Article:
Ferocious on the field and calm in the classroom, Huskies LB Tevis Bartlett sticks to a hectic routine of balancing college, football and student teaching in order to pursue a career as an educator.
At 12:14 on a recent Wednesday afternoon, Tevis Bartlett makes a left turn in Nathan Hale High School’s spacious second-floor hallway and arrives at Room 2139.
It’s a route, and routine, he knows well.
A little more than hour earlier inside the Husky Stadium locker room, after wrapping up another two-plus-hour morning practice, he had changed out of his No. 17 jersey and into attire more fitting for his daily afternoon internship.
In his black dress pants, black belt, matching shoes and light-blue checkered shirt, he is transformed from starting linebacker for a Top 25 college-football team to a more buttoned-up role for the 27 students in Nathan Hale’s American Government class. In Room 2139, he is simply Mr. Bartlett.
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Inside Ms. Magic Demirel’s classroom, organized chaos greets Mr. Bartlett on this particular day. Really, it’s just loud, a handful of conversations happening all at once in all corners of the room.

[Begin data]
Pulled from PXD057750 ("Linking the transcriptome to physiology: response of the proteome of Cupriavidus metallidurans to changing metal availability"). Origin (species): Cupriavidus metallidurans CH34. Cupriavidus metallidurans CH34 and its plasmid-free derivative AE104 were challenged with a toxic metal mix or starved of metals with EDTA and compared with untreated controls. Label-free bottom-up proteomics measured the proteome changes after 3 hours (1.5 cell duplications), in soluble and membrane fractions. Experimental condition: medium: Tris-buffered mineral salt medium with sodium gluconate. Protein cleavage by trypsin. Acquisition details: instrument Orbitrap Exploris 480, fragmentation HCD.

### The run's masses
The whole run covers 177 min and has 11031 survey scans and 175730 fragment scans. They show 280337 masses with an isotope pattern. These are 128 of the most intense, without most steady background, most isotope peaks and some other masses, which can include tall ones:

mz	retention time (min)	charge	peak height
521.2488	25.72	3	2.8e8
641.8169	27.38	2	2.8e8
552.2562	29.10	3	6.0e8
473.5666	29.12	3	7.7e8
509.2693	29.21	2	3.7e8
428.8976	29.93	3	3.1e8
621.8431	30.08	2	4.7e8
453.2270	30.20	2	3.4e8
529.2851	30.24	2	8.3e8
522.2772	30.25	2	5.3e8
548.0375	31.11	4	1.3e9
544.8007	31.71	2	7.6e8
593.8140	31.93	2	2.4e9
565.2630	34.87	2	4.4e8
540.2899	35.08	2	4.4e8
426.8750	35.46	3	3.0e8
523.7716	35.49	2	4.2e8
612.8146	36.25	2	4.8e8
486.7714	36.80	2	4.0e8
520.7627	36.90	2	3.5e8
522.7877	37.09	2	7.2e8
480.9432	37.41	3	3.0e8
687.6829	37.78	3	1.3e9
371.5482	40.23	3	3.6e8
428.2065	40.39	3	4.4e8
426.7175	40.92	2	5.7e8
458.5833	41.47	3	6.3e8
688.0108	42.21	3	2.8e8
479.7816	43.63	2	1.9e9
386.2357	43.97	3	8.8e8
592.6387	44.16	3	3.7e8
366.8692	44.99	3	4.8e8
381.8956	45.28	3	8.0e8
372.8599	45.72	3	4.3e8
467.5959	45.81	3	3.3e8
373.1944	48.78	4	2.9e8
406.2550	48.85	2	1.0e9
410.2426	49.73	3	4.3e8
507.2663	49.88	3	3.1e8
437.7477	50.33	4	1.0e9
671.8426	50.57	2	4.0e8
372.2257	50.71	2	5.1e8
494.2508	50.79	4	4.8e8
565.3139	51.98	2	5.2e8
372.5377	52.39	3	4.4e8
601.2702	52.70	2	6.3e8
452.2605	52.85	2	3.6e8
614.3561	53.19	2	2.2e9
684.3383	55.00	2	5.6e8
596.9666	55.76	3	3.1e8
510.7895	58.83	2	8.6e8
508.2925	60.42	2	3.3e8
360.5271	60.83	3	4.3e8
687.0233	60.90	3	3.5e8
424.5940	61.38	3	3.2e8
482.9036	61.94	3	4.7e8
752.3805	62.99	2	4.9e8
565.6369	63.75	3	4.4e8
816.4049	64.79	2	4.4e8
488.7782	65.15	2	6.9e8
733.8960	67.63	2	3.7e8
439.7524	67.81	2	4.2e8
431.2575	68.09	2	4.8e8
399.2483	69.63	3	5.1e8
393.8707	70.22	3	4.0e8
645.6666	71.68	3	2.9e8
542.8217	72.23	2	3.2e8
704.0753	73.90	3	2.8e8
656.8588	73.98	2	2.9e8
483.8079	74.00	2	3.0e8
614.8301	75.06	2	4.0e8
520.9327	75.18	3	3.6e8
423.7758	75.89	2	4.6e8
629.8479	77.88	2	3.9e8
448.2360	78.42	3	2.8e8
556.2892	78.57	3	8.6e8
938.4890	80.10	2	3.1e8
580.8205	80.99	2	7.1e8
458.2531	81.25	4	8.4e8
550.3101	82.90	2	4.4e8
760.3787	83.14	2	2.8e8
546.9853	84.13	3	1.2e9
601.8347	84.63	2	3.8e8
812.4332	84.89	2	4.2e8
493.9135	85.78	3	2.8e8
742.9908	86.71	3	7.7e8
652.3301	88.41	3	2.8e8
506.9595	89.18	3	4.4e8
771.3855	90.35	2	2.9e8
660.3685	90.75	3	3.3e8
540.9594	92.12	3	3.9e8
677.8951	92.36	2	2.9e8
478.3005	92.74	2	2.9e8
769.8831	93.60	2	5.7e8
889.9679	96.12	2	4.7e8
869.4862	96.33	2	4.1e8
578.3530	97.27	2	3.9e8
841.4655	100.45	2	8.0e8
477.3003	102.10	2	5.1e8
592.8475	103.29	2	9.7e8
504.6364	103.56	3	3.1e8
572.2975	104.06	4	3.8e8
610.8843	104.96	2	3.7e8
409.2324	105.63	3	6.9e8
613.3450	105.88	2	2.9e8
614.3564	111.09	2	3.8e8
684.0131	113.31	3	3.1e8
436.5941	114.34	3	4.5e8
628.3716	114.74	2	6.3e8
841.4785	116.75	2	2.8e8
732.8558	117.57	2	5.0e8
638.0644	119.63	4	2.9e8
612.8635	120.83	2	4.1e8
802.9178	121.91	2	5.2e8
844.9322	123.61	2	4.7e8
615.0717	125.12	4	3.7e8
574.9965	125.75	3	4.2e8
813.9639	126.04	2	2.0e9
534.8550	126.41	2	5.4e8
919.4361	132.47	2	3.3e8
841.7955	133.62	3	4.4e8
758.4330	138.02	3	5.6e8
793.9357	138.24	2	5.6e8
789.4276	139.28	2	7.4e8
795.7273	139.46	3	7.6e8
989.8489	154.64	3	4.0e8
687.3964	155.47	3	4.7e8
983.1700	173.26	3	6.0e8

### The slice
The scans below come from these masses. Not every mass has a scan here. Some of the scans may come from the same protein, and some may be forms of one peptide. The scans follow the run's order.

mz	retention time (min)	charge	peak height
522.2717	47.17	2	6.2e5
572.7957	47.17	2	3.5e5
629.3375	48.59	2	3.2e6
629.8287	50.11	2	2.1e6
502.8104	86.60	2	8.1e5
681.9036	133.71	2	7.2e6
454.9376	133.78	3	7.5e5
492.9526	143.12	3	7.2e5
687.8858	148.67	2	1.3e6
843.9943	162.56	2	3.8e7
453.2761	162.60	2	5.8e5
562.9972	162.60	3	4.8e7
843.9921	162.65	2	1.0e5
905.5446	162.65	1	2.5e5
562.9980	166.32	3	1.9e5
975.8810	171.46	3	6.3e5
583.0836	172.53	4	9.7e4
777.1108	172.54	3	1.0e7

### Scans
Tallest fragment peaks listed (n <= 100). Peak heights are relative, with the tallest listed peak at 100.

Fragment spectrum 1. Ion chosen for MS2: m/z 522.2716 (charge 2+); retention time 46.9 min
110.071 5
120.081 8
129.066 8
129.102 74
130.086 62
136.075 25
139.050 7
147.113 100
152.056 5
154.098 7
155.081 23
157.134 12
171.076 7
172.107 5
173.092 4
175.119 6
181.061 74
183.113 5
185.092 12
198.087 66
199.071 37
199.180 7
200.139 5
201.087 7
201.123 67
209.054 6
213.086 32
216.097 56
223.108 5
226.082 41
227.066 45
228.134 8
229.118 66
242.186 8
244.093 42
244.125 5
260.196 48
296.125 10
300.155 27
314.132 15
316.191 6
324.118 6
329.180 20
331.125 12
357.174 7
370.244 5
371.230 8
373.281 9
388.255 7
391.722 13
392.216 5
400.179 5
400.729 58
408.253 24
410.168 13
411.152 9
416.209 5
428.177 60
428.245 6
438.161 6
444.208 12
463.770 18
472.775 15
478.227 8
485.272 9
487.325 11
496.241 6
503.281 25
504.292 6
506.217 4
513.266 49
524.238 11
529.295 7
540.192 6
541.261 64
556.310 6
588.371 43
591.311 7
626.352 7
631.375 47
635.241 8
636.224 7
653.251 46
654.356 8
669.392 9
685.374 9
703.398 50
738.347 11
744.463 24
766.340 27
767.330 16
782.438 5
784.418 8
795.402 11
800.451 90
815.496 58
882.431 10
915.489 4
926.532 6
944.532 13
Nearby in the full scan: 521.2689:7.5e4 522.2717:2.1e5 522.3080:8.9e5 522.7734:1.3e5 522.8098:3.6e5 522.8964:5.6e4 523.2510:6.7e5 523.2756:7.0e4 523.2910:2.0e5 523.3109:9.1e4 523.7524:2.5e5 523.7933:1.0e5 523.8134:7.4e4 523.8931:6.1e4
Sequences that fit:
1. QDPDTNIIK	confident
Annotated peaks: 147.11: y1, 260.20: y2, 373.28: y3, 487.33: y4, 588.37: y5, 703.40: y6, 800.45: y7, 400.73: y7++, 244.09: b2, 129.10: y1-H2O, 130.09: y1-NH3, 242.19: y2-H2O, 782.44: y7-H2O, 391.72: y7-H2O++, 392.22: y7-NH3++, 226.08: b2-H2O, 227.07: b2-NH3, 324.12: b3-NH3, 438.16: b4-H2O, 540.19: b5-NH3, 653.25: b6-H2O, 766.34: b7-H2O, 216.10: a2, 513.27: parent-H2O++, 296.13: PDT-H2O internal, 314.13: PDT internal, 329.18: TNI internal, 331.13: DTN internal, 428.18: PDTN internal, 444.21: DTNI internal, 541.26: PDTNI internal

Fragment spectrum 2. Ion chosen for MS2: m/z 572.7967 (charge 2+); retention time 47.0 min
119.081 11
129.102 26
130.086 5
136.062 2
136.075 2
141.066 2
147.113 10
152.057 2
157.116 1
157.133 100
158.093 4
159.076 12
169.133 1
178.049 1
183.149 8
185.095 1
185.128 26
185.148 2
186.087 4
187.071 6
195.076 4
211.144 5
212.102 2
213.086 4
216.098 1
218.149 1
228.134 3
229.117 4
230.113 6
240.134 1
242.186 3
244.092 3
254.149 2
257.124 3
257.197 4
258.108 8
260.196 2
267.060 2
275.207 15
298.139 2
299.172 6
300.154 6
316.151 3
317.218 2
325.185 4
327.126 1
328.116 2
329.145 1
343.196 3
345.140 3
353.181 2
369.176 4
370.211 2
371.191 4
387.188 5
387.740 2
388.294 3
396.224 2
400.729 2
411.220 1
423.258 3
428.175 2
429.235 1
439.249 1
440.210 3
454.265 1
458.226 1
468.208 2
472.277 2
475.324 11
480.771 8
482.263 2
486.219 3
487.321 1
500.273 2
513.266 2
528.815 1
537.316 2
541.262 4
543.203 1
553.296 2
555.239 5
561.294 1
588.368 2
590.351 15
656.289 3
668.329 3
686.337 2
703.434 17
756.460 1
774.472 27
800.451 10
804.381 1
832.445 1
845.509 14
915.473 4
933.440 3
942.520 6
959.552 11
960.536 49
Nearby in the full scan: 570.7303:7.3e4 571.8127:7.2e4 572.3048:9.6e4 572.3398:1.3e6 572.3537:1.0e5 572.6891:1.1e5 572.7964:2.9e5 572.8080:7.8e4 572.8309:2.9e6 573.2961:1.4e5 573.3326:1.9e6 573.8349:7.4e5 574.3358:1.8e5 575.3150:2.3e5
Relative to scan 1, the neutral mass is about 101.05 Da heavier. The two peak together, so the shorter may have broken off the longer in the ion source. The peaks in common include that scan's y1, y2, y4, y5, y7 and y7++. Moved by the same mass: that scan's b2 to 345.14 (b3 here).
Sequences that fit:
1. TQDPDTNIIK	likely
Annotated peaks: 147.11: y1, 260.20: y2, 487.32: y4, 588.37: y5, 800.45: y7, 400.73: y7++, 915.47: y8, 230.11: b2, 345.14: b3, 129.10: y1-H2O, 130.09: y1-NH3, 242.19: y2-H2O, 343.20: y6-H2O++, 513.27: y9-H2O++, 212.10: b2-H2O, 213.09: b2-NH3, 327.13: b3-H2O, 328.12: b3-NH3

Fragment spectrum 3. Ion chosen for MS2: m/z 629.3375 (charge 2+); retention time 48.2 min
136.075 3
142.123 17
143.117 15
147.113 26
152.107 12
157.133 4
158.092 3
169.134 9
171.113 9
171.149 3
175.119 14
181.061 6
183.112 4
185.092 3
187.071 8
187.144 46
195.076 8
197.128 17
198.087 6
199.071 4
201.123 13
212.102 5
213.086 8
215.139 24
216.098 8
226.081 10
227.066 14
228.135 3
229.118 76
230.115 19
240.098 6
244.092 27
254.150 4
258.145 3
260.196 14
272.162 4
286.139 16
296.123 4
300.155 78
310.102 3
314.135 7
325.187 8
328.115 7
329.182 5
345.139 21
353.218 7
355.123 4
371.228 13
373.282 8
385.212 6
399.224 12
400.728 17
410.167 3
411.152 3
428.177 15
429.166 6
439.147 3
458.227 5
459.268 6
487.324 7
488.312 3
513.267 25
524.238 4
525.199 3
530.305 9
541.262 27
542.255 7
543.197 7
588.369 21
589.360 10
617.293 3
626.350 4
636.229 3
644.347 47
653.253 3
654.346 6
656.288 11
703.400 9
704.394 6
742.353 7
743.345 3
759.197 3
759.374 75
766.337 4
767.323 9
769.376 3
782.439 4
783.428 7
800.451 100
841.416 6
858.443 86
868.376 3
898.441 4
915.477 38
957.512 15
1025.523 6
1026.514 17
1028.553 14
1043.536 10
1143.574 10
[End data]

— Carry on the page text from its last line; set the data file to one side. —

It’s like this most days at this hour, Mr. Bartlett says, because Ms. Demirel’s class is a popular hangout for all kinds of students. Some 50 of them are in here during this 30-minute lunch period, and on any given day Ms. Demirel welcomes three different student clubs in her room.
Today, the Mock Trial Club is gathered on one side of the room, and the Jewish Student Union Club is gathered around one cluster of desks, boxes of doughnuts and bagels passed around the group (and politely offered to visitors).
Other students sprinkle in and out of the classroom. Some wait in a short line to use Ms. Demirel’s microwave. Others relax on the couch on the far wall underneath the large window (one of those seated is Jaedin Johnson, the younger brother of defensive lineman Jaylen Johnson, one of Bartlett’s senior teammates with the Huskies).
“This is where everyone wants to hang out,” Mr. Bartlett says.
He has found a home here, too. And a calling.
Only now does Tevis’ future as a full-time educator — and, almost certainly, as a coach — seem obvious to him. When he arrived at UW three-and-a-half years ago, he was initially interested in a business major. That path veered off course once he enrolled in a 200-level economics class.
He had always been interested in history, but that didn’t stick as a major, either (though it did as a minor). Around that time he became an assistant wrestling coach at Cedar Heights Middle School in Covington, and that’s when the idea of pursuing a career as a teacher really took shape.
And it’s a natural fit: His parents are both educators back home in Wyoming. His father, Dave, is an assistant superintendent in the Laramie County School District; his mom, Fawn, is an associate principal at Cheyenne’s East High School.